Biometric Technology Gets on the School Bus (Press Release via Benzinga)When children board or exit the bus the BlinkSpot iris scanning technology recognizes the child and sends real time reports to the school along with an individual email to each parent verifying the time and location of their child.

The effort combines Verizon, Eye-D, and 3M Cogent capabilities.

I’m curious to see how this works out. An application that provides real-time information on children’s interactions with the school bus system is, obviously, highly desirable.

Will the technology fit the deployment? How well will it work? How passive is the use model (i.e. must the children actively engage the system?). How much training will drivers and children require? How long does each transaction take? Will that cause traffic jams? What are the costs in money and time?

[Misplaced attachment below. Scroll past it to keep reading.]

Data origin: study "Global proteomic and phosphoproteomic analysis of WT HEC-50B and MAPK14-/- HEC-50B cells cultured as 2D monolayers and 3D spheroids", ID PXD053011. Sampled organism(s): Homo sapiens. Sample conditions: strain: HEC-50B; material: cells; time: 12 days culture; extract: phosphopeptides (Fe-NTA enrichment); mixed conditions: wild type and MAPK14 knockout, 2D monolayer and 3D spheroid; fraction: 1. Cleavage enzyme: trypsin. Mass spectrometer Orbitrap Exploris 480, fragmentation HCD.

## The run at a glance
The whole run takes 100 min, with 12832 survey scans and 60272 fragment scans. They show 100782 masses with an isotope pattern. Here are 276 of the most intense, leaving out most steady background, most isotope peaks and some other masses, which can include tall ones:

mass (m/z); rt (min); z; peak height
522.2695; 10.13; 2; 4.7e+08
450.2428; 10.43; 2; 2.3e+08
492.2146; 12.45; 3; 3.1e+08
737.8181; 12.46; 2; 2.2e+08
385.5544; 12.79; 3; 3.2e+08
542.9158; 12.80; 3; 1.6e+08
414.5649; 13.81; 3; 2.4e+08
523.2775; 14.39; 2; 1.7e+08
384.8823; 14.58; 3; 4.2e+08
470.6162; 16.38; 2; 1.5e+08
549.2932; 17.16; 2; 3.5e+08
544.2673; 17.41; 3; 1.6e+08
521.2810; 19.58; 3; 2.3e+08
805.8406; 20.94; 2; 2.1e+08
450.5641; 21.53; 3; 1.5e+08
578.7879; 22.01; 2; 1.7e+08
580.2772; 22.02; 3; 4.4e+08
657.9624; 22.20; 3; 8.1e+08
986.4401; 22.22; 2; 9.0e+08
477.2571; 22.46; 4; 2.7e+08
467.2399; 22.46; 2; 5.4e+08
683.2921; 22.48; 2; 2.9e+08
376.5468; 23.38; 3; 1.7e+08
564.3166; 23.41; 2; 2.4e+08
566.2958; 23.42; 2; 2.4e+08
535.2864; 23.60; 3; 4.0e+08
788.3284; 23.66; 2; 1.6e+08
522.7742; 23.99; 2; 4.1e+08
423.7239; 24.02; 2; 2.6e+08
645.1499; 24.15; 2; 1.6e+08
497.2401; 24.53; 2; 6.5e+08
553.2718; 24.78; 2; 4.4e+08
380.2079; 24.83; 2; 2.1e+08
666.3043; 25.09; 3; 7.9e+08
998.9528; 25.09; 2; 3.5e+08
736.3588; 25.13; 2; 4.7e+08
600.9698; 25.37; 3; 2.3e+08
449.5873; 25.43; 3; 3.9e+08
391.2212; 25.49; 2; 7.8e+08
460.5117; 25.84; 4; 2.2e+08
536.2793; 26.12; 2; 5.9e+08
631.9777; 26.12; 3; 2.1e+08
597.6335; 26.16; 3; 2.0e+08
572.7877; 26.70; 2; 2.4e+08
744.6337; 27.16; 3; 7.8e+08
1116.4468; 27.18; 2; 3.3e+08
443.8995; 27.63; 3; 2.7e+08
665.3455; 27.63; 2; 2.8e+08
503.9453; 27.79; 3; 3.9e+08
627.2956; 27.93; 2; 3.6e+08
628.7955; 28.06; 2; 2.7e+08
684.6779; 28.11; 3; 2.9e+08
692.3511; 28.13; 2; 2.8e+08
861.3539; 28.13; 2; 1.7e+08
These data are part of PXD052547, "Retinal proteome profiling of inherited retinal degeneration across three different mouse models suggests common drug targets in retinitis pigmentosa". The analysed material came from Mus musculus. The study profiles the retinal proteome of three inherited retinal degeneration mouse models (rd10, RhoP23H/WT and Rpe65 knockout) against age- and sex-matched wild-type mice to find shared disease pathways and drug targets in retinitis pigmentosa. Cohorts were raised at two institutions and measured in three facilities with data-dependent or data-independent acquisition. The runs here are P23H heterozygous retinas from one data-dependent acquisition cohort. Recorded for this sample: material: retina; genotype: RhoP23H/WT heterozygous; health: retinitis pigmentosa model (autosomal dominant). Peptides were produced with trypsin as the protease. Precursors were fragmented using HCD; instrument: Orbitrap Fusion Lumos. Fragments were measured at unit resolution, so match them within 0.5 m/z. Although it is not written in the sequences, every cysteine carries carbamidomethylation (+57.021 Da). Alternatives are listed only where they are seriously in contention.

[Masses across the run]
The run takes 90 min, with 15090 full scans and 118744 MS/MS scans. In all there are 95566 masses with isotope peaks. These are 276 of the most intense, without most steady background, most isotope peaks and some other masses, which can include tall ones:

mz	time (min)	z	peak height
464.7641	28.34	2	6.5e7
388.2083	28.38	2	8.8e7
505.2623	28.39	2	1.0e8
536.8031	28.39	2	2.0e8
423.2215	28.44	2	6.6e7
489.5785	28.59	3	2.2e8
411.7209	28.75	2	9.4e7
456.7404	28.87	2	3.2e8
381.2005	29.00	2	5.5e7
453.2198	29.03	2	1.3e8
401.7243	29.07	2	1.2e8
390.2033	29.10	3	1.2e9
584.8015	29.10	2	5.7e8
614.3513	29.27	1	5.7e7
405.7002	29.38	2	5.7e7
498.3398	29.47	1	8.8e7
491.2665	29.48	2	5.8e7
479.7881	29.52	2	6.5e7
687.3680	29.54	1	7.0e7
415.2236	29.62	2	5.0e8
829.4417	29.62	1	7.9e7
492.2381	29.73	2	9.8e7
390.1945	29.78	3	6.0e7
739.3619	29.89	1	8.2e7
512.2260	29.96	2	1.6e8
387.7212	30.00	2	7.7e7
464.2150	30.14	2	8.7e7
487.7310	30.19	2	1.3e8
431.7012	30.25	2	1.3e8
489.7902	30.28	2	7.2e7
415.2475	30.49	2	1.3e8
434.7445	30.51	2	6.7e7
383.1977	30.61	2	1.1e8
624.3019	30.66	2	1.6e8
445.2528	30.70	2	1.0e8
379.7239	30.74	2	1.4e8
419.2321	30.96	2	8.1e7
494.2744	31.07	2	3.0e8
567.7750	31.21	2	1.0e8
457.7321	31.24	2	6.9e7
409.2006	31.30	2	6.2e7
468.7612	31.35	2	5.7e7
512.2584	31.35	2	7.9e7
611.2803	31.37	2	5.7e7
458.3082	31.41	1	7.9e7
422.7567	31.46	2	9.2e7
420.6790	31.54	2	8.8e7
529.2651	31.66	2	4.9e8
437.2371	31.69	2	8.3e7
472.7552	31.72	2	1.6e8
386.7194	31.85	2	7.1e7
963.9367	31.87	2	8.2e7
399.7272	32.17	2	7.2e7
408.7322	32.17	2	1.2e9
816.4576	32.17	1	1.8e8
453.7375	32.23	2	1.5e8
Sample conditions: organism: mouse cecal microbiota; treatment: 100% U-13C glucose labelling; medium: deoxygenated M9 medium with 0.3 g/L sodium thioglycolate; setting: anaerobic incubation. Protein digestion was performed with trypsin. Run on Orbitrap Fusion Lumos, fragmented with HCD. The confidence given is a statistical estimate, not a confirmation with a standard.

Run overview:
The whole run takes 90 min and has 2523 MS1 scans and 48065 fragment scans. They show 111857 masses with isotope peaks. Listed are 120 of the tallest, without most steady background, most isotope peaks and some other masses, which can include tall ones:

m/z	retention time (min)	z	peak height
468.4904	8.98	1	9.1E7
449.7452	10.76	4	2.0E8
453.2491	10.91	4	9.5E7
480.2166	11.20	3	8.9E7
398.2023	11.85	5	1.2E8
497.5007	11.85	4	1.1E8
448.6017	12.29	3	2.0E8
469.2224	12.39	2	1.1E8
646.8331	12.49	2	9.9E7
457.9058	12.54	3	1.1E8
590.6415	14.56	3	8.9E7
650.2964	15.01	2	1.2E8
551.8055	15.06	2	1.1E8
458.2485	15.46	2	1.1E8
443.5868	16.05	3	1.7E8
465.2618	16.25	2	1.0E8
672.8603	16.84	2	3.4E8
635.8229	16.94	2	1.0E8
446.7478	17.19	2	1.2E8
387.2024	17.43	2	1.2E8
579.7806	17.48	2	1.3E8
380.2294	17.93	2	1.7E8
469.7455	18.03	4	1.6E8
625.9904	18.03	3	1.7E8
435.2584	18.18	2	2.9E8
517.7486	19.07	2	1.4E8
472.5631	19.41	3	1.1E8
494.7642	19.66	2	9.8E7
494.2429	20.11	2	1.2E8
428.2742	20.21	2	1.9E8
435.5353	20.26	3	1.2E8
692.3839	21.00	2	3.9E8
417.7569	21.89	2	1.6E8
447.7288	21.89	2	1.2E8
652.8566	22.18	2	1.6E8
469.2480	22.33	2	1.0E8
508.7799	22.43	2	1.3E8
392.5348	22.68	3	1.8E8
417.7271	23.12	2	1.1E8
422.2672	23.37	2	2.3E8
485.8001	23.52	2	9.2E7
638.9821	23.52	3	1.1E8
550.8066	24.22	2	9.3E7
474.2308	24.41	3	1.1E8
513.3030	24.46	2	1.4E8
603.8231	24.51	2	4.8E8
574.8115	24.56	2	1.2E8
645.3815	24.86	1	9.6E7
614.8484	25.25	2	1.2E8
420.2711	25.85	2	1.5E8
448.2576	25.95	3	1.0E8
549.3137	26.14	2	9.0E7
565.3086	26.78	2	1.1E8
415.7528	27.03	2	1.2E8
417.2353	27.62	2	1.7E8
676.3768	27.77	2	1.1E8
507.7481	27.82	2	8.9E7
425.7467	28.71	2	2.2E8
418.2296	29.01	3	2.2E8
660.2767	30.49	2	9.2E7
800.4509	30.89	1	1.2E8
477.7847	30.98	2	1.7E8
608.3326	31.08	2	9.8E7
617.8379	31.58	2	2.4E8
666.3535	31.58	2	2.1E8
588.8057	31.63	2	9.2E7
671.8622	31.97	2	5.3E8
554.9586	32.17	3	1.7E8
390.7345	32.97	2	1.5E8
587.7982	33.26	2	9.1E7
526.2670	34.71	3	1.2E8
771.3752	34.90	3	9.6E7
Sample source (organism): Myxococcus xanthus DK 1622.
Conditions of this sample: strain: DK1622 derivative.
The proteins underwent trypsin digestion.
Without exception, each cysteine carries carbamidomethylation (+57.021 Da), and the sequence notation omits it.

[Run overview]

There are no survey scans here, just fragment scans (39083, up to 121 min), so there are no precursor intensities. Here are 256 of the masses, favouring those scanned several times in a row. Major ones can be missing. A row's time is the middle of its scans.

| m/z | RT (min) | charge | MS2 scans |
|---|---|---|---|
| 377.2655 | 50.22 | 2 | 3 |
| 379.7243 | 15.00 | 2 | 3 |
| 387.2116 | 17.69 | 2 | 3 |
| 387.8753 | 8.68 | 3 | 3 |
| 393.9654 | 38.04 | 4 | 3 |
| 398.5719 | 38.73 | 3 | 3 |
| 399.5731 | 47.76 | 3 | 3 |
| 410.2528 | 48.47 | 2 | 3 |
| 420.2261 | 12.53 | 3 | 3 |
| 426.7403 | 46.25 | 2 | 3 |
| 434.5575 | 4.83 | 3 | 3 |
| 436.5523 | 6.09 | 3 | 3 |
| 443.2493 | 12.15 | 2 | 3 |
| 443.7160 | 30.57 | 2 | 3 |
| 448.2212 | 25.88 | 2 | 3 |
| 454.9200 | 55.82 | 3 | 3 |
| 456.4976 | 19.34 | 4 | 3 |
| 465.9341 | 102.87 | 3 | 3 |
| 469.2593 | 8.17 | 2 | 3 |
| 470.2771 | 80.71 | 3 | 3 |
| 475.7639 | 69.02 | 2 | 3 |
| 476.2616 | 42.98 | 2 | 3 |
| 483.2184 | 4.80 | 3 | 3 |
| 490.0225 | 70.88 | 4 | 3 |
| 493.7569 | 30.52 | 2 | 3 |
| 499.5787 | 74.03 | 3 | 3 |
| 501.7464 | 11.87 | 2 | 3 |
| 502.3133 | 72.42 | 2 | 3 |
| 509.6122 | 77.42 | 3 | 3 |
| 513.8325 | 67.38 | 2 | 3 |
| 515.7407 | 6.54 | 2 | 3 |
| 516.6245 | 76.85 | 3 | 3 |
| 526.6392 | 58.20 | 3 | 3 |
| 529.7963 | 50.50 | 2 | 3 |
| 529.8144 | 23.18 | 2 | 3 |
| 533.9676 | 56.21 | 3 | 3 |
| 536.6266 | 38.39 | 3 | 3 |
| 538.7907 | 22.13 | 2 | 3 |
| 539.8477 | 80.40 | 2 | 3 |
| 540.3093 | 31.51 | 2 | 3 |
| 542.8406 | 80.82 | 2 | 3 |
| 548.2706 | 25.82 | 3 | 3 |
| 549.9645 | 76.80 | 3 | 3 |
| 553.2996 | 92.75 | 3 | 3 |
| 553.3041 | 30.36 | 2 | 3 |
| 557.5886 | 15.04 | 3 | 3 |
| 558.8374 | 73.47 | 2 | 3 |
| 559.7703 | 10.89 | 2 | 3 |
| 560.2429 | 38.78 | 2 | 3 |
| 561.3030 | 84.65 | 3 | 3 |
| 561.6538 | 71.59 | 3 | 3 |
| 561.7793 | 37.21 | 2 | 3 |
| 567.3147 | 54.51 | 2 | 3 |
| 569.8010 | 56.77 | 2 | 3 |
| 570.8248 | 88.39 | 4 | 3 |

These are the questions that would-be customers and system developers need to ask, answer, and agree upon.

Thinking this one through, my hunch is that from a pure utility point of view, this is a finger app. But in the real world other considerations may apply. If some tech companies want to test their technology, their ability to work together, product design and feasibility, and they find a willing and supportive test environment — in this case a school and community — then that’s what will happen. Lessons will be learned and the state of the art will have been advanced.

Perfect; Good; Tech.; People; etc. It’s a fun landscape in which to participate.